Financial markets expect the US Federal Reserve (Fed) to raise its federal funds target rate on Wednesday for the fourth time this year, by 25 basis points (i.e. between 2.25% and 2.50%). Looking ahead, the FOMC will likely revise its “dots” lower for 2019, while the Fed will emphasise data dependence as relevant for its policy stance, rather than guidance by FOMC ‘dots’.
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Investors and observers have hailed the Fed’s decision to trim its balance sheet from October onwards as a turning point in the drive to normalise monetary policy. But a decline of $10 billion per month in the hefty portfolio the Fed has accumulated in recent years will hardly have any visible effect on the bond market.
SAO PAULO | By Marcus Nunes | As soon as you mention “market monetarist”, NGDP comes to mind. While for most the all-encompassing variable is inflation, to MMs the “target” variable is NGDP being kept at a steadily rising trend level.
By Benjamin Cole via Historinhas | In one of the more inexplicable political dementias of our time, the modern-day Republican Party has become fixated on inflation, and peevishly infatuated with tight-money policies—when not blubbering about gold.
The trend in inflation is confusing those in charge of monetary policy. After a significant uptick in the last part of 2017, it has really stagnated, in stark contrast with the growing dynamism of the economy.
Benjamin Cole | While taxes and trade get the headlines, a major issue in the US is ubiquitous restrictive property zoning, and the false signals zoning sends to the Fed. Indeed, the “housing bubble” that led to Fed over-tightening in 2007 barely surfaced in Houston, but was highly prominent in San Francisco. Obviously, the “housing bubble” was not Fed-induced.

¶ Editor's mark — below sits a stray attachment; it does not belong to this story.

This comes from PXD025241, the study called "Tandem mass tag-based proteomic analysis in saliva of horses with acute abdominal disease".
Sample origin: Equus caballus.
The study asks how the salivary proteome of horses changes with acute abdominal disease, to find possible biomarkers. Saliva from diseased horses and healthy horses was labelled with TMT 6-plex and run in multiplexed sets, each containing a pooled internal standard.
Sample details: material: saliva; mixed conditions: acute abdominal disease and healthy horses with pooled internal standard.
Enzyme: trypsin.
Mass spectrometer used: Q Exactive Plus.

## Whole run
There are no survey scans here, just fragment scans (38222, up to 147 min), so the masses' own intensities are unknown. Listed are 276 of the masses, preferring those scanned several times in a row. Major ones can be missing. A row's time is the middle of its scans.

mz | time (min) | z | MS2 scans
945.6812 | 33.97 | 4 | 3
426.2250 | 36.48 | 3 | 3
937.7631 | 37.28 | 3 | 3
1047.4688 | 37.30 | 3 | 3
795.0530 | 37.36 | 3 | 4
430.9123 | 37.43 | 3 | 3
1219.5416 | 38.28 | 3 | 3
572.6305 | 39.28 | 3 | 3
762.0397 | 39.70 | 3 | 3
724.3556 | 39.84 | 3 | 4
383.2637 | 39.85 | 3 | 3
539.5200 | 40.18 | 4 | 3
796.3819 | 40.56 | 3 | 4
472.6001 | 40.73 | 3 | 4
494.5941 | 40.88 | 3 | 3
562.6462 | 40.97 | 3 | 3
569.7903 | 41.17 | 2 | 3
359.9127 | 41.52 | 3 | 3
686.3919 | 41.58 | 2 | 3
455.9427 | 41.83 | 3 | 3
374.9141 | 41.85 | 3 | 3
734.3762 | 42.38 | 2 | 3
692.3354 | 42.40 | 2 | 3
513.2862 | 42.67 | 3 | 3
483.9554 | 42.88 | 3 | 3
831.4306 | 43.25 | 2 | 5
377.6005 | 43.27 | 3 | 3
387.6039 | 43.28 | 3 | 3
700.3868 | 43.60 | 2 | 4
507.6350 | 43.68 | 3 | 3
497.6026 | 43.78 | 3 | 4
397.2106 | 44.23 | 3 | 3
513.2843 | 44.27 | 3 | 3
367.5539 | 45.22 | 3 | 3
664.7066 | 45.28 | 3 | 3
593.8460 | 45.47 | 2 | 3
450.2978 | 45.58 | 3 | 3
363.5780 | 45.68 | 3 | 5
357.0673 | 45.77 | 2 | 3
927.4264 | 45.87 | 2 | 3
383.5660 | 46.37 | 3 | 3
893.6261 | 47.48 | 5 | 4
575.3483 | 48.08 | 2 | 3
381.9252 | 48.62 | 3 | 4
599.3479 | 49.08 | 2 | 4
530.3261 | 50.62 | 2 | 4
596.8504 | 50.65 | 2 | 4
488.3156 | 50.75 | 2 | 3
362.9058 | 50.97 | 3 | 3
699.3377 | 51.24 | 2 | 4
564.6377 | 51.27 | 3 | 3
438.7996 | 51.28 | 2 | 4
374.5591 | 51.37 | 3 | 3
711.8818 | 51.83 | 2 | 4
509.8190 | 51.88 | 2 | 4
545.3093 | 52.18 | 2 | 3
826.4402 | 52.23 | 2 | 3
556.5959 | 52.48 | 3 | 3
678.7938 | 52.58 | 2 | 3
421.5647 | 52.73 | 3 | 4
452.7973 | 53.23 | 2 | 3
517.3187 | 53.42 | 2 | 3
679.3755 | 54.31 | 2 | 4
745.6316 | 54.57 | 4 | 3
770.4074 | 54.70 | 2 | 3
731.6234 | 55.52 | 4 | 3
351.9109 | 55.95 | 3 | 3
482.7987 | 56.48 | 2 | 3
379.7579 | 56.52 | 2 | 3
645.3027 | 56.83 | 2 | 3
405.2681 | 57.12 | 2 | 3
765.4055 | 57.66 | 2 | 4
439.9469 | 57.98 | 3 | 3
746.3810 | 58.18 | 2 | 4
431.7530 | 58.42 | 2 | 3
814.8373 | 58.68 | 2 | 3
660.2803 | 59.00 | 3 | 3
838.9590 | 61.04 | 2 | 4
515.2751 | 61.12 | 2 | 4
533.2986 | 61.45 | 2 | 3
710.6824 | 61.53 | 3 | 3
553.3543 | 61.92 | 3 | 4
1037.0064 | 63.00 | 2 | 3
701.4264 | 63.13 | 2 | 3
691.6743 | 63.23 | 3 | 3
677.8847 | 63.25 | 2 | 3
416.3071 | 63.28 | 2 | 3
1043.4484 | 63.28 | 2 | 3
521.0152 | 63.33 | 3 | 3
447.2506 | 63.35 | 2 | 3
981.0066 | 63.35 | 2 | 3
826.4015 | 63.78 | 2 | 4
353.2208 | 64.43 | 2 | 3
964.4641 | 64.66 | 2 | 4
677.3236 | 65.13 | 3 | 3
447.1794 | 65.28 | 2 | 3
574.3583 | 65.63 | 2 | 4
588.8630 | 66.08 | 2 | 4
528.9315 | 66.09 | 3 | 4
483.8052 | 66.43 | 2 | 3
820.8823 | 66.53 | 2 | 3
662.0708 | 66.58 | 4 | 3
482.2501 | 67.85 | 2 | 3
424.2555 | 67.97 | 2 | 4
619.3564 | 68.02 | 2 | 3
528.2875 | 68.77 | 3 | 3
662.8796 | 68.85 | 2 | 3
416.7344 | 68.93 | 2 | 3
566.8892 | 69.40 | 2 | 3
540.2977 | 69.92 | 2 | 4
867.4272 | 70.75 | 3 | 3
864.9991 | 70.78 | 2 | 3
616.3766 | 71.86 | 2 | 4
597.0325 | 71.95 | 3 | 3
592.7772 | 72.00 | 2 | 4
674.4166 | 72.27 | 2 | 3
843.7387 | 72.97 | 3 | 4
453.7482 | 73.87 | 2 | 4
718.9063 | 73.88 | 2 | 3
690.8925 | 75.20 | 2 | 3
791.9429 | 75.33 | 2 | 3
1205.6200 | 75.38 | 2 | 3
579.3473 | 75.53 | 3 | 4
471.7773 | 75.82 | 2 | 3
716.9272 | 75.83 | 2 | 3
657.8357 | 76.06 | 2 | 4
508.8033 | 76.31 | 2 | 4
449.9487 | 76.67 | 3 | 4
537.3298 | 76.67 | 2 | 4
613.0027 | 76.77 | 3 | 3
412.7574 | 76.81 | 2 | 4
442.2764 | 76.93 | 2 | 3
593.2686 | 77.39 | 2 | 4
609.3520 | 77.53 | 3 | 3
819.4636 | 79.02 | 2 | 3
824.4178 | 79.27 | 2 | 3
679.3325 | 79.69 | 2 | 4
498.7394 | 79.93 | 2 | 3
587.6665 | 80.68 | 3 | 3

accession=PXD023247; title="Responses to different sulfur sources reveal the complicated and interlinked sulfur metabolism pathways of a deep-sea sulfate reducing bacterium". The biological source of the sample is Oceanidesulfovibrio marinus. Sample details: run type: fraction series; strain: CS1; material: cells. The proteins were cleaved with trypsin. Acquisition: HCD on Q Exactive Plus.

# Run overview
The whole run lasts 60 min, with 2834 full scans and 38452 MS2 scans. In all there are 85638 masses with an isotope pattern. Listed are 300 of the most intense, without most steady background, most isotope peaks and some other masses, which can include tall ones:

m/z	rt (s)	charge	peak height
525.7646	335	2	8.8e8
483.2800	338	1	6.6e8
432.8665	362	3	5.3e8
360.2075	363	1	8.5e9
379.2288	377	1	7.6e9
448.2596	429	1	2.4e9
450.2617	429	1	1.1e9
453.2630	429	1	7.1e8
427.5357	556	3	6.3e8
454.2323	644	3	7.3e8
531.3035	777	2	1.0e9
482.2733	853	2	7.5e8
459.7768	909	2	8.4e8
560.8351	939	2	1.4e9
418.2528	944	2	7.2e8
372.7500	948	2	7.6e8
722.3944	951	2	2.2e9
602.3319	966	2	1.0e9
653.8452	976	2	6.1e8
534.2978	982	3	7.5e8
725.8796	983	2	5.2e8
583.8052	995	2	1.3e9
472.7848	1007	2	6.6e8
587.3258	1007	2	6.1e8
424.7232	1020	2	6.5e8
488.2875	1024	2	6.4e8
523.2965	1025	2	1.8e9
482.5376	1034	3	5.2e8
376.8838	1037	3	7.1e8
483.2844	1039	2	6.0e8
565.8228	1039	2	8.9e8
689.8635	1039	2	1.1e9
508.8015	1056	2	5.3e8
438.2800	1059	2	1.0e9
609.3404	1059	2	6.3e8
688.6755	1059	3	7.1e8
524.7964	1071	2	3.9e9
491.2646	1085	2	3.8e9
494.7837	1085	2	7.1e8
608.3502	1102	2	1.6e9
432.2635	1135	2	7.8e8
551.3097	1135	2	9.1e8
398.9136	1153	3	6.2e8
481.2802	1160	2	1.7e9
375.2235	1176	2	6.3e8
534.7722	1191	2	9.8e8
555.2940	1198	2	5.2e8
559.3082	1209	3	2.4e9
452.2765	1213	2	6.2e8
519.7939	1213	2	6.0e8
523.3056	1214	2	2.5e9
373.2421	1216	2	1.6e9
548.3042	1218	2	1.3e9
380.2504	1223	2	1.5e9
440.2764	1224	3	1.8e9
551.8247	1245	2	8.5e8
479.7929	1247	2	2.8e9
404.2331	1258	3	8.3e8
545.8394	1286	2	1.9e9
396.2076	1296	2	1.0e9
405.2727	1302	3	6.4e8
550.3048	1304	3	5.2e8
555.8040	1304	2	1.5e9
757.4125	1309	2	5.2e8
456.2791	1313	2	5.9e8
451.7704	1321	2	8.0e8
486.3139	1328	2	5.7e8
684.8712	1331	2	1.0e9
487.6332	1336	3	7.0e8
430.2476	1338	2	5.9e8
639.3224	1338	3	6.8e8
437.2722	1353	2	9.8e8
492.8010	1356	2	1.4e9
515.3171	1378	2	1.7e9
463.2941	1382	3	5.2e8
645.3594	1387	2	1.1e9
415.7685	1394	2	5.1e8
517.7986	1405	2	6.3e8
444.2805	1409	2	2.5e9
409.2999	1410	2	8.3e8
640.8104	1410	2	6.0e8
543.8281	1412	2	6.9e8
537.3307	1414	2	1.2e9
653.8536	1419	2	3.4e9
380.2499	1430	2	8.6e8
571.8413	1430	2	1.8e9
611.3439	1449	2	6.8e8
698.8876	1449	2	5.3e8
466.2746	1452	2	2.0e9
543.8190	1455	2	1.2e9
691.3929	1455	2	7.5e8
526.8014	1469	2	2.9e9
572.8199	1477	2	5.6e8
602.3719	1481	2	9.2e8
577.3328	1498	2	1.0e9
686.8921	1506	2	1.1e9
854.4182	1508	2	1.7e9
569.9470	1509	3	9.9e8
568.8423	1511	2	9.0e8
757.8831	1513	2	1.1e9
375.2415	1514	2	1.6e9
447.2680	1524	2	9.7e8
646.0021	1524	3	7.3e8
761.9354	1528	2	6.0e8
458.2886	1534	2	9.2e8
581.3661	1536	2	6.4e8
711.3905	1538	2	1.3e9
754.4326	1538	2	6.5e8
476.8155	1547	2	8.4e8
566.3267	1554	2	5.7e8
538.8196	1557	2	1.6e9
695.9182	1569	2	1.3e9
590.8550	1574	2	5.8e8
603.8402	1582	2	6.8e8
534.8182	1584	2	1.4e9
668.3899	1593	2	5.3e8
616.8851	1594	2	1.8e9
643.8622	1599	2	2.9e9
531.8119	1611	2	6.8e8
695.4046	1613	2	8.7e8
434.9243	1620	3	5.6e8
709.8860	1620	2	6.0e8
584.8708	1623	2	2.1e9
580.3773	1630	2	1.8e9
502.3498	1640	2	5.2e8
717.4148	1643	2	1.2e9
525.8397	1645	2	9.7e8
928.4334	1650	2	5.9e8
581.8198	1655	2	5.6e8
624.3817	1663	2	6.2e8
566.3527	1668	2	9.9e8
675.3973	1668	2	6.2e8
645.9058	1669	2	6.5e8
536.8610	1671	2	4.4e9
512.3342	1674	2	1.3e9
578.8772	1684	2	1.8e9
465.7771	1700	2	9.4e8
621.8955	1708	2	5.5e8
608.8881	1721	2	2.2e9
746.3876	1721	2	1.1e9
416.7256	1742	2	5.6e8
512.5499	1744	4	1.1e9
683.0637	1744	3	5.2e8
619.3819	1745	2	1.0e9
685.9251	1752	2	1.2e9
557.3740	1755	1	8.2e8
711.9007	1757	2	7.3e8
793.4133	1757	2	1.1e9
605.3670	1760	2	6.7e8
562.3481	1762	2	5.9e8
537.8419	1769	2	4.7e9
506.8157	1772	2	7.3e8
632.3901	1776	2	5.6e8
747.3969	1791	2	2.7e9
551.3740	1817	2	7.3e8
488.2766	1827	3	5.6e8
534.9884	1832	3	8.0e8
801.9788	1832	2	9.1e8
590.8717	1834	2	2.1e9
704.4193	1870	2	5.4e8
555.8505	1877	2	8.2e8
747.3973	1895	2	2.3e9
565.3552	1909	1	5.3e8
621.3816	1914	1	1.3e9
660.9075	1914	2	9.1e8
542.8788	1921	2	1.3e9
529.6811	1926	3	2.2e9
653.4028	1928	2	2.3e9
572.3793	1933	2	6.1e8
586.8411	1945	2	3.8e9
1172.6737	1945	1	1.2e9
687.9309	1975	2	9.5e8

J. L. M. Campuzano (Spanish Banking Association) | Stable inflation centred around levels of 2.0%…A scenario dominated by rising inflation is as complicated as one where deflation and potential low economic growth can create a vicious circle difficult to exit. Especially in a context of high indebtedness.
There is recurrent talk about Helicopter Money, a concept conceived by Friedman to revive the economy. This kind of monetary policy is very often referered to as special, beyond the frontiers of accounting, as if a central bank could actually get into a helicopter every day and drop bills from the sky “ex nihilo,” out of nothing. But as Cullen Roche explains, HM is not special.
James Alexander via Historinhas | We often hear from both the right and the left that the relative lack of growth in the US is mostly due to supply issues, in particular changing demographics. Those baby-boomers retiring have created a new stagnation. The US Bureau for Labor Statistics (BLS) has consistently encouraged this view. There’s really nothing that can be done about it.